Here is my new for 2009 Loadout. It consists of 1. a Condor Riggers belt, well made and able to support all my gear, yet comfortable to wear and, 2. a Condor Blood Type "keychain", although I don't hang my keys here, it gives a nice place to hang objects that I might readily need, such as gloves, binos, a knife or other items and, 3. a Condor Drop Leg Rig with a holster and 2 multitool pouches and, 4. a Condor Drop Leg Rig with 2 double mag pouches and an oblong "Survival" pouch.

Saturday, January 3, 2009

MOLLE Bag Review

Well, last year, I promised a review of the Diplomat MOLLE Ammo Bag I got from LA Police Gear. I finally had a chance to take it out to our big New Years MG Shoot near Houston. I loaded the bag up pretty good, tossed it in the backseat and hauled myself to the shoot. During the day, the bag was hauled up and down the line, dropped, stepped on and left lying in the mud. I can happily report no problems whatsoever! The bag is tough and durable and well designed. It had metal and plastic clips on the ample strap. I would have preferred all metal, but remember, I paid $9.99 for this bag! Inside, one side of the bag is covered completely in female Velcro for a holster or additional pouches, and there are two large pockets as well. Each pocket can hold 4 AR-15 Magazines. Overall, I was very impressed.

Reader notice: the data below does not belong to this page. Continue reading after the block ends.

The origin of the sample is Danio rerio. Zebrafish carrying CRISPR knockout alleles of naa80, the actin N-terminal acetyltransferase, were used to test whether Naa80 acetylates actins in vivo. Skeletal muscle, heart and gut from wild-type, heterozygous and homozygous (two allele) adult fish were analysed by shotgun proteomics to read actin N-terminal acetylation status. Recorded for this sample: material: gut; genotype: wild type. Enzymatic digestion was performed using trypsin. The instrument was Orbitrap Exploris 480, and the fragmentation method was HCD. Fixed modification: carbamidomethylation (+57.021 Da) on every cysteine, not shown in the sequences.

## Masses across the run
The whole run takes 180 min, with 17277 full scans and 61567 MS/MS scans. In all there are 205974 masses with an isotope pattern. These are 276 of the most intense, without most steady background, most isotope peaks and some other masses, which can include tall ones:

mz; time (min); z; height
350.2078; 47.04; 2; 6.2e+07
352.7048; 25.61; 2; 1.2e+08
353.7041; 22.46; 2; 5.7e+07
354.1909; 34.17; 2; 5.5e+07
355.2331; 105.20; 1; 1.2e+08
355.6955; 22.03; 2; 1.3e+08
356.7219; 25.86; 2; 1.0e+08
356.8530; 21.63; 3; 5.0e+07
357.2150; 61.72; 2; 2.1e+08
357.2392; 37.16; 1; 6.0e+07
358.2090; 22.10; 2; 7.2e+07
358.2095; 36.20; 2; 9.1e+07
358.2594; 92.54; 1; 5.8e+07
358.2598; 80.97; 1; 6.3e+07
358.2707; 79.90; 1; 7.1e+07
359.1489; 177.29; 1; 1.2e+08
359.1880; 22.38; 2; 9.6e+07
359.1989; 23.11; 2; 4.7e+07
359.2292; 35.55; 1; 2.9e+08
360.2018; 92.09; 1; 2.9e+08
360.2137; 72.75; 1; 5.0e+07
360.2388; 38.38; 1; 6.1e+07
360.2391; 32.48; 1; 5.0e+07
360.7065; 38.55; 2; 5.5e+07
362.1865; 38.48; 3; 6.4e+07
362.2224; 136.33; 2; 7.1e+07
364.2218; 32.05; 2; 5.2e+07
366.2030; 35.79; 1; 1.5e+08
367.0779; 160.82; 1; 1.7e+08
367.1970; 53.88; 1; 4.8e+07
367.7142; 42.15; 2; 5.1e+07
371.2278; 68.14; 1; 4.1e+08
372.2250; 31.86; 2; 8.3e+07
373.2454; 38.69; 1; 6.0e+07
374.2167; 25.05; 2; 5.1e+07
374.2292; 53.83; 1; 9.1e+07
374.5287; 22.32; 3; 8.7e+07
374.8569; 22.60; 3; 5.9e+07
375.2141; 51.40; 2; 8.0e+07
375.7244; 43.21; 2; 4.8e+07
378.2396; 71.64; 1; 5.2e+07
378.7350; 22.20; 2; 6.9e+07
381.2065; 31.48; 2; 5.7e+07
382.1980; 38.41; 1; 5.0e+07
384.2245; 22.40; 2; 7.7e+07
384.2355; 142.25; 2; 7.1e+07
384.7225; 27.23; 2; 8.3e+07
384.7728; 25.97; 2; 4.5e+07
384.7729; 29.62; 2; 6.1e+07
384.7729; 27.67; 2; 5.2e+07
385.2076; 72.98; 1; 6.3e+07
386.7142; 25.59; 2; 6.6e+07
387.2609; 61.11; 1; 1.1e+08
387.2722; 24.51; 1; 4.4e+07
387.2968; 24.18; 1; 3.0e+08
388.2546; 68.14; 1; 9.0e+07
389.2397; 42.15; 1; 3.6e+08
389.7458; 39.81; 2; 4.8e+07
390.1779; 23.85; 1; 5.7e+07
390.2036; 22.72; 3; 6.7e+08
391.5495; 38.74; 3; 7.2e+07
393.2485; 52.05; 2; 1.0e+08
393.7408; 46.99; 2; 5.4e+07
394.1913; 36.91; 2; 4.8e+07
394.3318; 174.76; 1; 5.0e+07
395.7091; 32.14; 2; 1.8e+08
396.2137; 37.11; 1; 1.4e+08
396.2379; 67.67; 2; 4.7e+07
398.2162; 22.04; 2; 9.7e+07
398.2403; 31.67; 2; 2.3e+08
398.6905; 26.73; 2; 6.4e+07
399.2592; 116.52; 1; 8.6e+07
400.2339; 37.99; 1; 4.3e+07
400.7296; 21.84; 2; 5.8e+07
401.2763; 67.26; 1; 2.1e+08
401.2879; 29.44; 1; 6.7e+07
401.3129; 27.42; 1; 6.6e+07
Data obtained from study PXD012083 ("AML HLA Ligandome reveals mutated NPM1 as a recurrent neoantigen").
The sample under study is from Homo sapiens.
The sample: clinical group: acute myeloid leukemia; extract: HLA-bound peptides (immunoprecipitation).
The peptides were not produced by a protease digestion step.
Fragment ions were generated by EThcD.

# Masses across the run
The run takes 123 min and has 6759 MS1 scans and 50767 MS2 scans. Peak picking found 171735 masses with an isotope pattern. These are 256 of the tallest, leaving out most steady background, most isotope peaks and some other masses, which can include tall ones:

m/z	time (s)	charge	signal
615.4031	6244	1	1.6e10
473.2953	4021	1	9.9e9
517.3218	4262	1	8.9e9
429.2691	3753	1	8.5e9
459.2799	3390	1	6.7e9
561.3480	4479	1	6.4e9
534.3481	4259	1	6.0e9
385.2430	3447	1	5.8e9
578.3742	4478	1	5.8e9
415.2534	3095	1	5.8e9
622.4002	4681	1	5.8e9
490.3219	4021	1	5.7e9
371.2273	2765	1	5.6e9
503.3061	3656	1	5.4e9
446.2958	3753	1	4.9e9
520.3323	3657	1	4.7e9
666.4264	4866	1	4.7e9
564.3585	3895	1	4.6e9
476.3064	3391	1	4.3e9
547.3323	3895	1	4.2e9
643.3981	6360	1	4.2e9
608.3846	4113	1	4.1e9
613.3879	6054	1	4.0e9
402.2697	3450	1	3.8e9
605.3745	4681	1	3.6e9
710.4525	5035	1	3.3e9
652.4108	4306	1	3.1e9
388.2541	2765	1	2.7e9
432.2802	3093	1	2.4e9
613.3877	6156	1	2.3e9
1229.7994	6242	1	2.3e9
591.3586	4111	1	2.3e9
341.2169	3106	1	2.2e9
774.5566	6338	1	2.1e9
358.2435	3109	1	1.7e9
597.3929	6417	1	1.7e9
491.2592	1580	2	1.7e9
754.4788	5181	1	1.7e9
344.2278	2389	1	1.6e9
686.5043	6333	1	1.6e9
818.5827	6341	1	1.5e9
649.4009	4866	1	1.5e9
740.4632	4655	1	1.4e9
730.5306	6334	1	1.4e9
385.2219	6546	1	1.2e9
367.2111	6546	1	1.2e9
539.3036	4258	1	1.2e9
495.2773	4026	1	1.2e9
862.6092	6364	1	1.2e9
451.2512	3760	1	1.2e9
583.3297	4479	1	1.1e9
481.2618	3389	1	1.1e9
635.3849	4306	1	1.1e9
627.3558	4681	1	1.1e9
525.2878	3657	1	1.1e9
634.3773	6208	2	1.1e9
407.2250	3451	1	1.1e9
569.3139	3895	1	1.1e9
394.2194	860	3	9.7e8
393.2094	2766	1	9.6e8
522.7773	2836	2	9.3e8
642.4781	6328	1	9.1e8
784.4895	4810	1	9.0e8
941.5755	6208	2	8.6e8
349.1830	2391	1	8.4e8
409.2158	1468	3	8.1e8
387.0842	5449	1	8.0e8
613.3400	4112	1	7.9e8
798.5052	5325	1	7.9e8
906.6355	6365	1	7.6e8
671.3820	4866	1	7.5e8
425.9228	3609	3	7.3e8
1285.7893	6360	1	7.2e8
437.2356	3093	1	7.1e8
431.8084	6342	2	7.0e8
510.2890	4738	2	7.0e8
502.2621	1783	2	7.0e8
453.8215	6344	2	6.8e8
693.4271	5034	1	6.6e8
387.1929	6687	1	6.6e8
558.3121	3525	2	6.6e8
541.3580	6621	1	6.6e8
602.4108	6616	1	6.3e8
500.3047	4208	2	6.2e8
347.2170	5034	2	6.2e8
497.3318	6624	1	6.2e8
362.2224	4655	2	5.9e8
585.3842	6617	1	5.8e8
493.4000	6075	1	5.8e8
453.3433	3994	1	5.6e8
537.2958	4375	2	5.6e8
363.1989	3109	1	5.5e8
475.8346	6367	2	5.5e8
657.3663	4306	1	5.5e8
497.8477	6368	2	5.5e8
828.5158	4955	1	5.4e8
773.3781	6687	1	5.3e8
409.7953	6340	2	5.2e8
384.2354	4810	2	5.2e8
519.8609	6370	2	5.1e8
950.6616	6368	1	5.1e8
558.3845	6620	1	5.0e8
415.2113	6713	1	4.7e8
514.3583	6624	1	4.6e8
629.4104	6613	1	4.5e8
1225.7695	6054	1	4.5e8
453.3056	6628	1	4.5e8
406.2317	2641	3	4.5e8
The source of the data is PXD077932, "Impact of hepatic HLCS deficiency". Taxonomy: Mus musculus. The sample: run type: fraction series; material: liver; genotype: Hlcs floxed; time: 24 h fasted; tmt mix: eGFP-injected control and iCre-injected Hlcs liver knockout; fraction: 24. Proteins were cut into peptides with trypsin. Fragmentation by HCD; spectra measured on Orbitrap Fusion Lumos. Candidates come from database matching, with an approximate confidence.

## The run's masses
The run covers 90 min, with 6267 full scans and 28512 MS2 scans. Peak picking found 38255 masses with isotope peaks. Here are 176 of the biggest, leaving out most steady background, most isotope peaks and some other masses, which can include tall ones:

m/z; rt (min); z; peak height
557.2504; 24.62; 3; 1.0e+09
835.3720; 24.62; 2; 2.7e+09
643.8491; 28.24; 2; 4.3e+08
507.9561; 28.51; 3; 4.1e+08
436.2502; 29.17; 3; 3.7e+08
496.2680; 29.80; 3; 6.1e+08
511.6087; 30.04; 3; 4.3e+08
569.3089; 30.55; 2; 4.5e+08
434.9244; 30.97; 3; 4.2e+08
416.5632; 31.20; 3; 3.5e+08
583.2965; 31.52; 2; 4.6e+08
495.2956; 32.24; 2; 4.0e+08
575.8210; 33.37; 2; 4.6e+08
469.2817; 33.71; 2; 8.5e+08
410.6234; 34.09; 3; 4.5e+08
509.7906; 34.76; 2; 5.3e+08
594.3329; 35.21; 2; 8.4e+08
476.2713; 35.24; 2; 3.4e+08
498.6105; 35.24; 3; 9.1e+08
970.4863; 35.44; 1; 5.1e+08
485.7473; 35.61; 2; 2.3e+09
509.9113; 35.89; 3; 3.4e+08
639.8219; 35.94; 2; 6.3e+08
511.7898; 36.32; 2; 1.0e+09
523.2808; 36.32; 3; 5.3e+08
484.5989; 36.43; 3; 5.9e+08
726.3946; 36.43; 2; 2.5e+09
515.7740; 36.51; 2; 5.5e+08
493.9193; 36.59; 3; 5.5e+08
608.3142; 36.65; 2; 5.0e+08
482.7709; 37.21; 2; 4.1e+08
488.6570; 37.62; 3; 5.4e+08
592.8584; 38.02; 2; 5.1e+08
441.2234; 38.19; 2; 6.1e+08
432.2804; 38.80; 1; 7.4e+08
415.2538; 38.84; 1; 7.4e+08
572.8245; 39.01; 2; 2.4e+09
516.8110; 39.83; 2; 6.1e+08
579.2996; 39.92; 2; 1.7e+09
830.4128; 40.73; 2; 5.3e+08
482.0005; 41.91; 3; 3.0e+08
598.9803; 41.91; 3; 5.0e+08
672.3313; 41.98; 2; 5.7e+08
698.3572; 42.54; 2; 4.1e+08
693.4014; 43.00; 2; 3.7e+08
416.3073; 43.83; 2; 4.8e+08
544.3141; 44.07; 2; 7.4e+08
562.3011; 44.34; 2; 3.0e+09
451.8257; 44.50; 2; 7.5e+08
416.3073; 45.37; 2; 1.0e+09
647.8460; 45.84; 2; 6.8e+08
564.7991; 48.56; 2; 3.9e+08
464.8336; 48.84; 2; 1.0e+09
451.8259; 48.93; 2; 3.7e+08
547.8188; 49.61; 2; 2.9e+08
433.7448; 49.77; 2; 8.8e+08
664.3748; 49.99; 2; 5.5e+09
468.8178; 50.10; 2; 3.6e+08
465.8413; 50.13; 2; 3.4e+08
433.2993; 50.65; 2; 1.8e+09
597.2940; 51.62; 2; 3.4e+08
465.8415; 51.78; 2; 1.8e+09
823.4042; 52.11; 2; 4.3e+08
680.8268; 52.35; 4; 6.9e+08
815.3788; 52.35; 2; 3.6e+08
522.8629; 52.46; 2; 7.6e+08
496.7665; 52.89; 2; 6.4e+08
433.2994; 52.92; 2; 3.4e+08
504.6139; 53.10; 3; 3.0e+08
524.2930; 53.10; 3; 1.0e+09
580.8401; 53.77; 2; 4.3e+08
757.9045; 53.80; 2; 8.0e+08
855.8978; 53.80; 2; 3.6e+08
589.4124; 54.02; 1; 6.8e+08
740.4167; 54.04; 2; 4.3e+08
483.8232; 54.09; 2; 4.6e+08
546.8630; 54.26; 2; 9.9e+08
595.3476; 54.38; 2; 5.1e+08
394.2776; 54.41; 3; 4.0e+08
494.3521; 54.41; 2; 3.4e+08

MOLLE Bag Review

And what can you fit in this magical bag? Well, here is what I took to the MG Shoot:
(Not shown, 1 Nalgene bottle in neoprene cover carabaniered to outside)
1 pair Wiley X Tactical Goggles (clipped to outside of bag in their hard case)
2 Lightsticks
Leatherman Klick Multitool
Garmin Legend GPS
Spare AA batteries in a glow in the dark carrier
Lansky knife sharpener
Folding Auto Knife
Backup Pistol in holster
Winchester Hearing Protectors
And SEVEN, yes seven- count 'em, fully loaded Orlite AR-15 Magazines

I was pretty impressed, all the junk I needed and the bag was comfortable and durable. It won't serve every need (doesn't fit my laptop for instance), but for $10, with expansion capable MOLLE on the outside, it sure fits my ideal of a good buy. Pick your up today at .